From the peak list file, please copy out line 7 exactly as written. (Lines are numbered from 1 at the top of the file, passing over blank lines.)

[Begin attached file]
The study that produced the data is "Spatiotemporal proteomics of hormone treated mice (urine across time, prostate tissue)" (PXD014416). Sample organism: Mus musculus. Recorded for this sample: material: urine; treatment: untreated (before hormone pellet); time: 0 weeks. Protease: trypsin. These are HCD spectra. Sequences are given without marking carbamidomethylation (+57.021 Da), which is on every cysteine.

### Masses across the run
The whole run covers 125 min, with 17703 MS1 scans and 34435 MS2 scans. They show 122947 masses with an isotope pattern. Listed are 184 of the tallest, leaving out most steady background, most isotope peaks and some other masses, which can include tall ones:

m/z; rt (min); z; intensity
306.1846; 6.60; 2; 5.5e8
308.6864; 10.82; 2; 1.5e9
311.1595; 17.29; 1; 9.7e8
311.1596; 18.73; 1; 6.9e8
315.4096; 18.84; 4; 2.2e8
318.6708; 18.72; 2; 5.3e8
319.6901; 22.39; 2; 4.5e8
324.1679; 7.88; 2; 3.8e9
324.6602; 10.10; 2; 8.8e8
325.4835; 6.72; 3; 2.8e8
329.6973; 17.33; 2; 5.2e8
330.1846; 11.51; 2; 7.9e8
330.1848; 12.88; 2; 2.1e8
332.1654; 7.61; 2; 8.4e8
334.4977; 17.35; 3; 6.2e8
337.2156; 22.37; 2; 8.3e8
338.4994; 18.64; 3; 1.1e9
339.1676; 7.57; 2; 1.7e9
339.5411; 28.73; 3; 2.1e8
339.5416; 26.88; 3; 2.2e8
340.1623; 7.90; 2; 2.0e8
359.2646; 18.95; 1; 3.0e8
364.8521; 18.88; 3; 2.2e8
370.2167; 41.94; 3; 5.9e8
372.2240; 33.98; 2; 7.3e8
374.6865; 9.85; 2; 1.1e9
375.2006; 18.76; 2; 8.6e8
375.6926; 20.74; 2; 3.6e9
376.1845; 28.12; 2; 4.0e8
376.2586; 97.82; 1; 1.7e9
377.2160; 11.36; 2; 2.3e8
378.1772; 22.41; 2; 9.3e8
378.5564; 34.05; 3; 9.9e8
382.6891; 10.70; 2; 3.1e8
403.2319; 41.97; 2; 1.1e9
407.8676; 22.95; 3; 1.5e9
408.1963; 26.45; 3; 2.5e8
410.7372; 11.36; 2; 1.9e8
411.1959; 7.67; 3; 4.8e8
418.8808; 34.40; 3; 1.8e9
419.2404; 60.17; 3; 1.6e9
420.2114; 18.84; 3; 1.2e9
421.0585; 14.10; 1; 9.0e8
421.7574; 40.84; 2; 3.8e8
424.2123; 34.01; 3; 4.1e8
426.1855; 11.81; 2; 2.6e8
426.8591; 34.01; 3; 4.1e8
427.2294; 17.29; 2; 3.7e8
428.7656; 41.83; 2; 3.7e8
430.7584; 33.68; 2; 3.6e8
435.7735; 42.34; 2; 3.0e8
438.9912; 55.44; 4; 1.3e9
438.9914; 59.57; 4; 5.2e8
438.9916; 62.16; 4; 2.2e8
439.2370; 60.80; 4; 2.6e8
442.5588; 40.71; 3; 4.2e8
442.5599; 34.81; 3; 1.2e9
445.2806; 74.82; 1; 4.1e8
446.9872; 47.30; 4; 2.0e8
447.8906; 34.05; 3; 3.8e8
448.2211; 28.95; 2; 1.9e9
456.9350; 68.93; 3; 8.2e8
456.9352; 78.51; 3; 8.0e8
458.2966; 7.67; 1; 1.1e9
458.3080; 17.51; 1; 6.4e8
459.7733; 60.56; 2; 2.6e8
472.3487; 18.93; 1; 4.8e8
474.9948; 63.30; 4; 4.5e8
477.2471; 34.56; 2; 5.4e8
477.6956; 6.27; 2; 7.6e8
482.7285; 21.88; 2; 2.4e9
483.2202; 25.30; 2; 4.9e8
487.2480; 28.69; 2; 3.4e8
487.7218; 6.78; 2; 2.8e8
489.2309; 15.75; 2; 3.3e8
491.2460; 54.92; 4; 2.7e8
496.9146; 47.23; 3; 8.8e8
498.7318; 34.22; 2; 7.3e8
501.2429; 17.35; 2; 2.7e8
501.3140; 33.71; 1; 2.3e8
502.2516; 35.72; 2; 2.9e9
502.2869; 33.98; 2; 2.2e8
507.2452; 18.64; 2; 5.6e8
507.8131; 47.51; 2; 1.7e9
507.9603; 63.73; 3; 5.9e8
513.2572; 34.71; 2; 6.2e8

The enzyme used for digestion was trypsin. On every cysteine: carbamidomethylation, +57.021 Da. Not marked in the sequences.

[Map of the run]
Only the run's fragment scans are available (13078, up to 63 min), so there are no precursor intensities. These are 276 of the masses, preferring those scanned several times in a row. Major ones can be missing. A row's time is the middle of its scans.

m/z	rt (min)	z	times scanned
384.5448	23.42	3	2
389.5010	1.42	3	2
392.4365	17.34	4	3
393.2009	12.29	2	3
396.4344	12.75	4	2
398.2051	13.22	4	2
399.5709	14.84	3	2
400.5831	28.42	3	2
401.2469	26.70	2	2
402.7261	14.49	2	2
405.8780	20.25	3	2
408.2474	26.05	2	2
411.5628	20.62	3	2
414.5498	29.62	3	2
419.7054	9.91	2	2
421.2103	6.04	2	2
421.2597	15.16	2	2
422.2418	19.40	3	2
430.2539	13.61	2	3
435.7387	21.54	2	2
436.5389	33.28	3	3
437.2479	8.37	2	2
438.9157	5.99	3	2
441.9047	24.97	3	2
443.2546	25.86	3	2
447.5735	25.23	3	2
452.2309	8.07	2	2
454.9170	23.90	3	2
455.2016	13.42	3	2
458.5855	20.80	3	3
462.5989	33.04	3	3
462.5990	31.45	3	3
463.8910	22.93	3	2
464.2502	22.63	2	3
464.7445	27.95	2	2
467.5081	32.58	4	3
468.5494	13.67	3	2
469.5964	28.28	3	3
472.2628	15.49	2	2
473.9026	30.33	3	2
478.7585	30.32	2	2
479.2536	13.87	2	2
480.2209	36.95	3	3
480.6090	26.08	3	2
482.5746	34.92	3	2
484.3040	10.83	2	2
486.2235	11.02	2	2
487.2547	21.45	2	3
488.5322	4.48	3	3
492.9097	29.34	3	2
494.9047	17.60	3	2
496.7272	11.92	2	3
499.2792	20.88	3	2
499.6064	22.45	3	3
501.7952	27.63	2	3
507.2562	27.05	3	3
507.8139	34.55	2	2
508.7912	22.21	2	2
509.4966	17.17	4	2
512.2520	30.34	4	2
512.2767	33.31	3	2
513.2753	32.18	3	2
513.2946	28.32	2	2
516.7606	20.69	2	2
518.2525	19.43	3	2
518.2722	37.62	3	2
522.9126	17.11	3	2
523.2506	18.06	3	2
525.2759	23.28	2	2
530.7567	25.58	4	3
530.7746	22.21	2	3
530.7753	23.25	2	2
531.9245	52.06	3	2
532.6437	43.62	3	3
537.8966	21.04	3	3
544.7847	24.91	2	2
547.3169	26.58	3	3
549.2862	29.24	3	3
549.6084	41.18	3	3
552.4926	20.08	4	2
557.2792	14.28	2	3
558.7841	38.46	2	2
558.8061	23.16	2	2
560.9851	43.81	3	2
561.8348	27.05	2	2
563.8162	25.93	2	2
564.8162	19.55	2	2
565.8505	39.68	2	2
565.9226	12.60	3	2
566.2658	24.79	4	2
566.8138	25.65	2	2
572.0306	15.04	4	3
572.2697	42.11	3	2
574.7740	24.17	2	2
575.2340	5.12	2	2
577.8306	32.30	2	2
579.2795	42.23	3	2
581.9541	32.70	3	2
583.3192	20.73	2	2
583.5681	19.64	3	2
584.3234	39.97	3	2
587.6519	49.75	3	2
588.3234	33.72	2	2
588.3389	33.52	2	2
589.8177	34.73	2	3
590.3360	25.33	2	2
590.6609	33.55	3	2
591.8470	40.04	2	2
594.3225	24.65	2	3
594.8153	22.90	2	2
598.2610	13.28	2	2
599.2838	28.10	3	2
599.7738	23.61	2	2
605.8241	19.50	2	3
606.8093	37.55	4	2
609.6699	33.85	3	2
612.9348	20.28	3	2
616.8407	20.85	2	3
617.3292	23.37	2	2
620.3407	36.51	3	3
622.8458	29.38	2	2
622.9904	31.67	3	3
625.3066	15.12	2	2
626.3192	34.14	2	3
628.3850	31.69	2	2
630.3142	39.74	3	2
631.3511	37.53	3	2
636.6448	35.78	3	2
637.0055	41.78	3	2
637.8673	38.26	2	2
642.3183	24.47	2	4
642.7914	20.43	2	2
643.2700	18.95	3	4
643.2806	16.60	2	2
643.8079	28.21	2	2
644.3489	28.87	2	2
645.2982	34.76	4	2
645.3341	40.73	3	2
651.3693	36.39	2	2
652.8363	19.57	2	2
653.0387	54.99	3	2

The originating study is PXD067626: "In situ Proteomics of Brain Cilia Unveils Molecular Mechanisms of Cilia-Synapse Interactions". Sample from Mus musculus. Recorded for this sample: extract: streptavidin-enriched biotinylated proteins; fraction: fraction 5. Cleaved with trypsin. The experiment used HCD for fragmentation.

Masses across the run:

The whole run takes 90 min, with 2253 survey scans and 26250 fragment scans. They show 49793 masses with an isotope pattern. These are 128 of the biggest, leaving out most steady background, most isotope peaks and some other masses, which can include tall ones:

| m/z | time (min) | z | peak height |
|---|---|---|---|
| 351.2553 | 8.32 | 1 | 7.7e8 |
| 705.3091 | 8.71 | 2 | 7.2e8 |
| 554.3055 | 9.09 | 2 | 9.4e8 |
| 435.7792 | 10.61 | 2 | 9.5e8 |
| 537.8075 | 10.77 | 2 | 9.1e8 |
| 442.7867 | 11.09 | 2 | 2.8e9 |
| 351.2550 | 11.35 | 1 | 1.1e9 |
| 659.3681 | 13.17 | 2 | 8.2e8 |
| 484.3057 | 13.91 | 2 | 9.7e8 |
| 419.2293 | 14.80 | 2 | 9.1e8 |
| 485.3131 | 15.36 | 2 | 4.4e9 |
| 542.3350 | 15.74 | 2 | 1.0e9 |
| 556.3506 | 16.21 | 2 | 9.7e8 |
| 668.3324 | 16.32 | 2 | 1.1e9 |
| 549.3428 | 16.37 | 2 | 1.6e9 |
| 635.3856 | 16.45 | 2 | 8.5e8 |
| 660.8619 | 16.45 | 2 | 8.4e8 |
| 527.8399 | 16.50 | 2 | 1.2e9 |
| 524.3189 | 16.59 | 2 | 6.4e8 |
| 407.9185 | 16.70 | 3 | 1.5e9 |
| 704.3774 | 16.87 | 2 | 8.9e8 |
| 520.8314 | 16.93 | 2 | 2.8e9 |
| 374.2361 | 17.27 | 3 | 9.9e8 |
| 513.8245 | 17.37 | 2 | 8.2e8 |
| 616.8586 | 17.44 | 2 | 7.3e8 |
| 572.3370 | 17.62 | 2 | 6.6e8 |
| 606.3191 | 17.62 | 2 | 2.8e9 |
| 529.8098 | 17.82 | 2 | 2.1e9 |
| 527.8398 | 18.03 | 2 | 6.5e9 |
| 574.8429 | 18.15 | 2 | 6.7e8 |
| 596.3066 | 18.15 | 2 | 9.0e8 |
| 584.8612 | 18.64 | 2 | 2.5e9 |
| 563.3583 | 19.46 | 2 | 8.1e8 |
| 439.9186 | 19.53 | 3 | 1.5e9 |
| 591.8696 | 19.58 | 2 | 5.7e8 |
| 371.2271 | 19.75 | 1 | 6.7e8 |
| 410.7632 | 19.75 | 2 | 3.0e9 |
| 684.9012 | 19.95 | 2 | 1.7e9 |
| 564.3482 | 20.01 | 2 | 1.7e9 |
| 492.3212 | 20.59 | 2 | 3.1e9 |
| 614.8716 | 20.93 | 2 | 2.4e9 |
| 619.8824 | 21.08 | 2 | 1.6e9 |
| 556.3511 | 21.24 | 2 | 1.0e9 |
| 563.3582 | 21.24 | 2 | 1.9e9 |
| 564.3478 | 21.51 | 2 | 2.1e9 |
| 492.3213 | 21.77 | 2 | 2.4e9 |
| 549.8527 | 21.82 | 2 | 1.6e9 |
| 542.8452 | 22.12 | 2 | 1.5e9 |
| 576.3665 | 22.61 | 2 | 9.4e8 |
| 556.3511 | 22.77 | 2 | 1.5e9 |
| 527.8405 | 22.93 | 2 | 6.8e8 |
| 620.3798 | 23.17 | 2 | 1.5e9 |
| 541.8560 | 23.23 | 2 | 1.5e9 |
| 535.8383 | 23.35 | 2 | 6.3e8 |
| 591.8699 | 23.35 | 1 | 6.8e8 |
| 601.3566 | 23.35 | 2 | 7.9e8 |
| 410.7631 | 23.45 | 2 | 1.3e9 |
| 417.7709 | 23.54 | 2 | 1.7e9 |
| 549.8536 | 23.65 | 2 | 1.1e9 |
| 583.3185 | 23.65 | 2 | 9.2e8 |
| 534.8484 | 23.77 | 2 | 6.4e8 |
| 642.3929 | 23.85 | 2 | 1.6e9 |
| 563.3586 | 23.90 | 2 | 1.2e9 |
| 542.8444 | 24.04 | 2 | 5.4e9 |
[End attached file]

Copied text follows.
311.1595; 17.29; 1; 9.7e8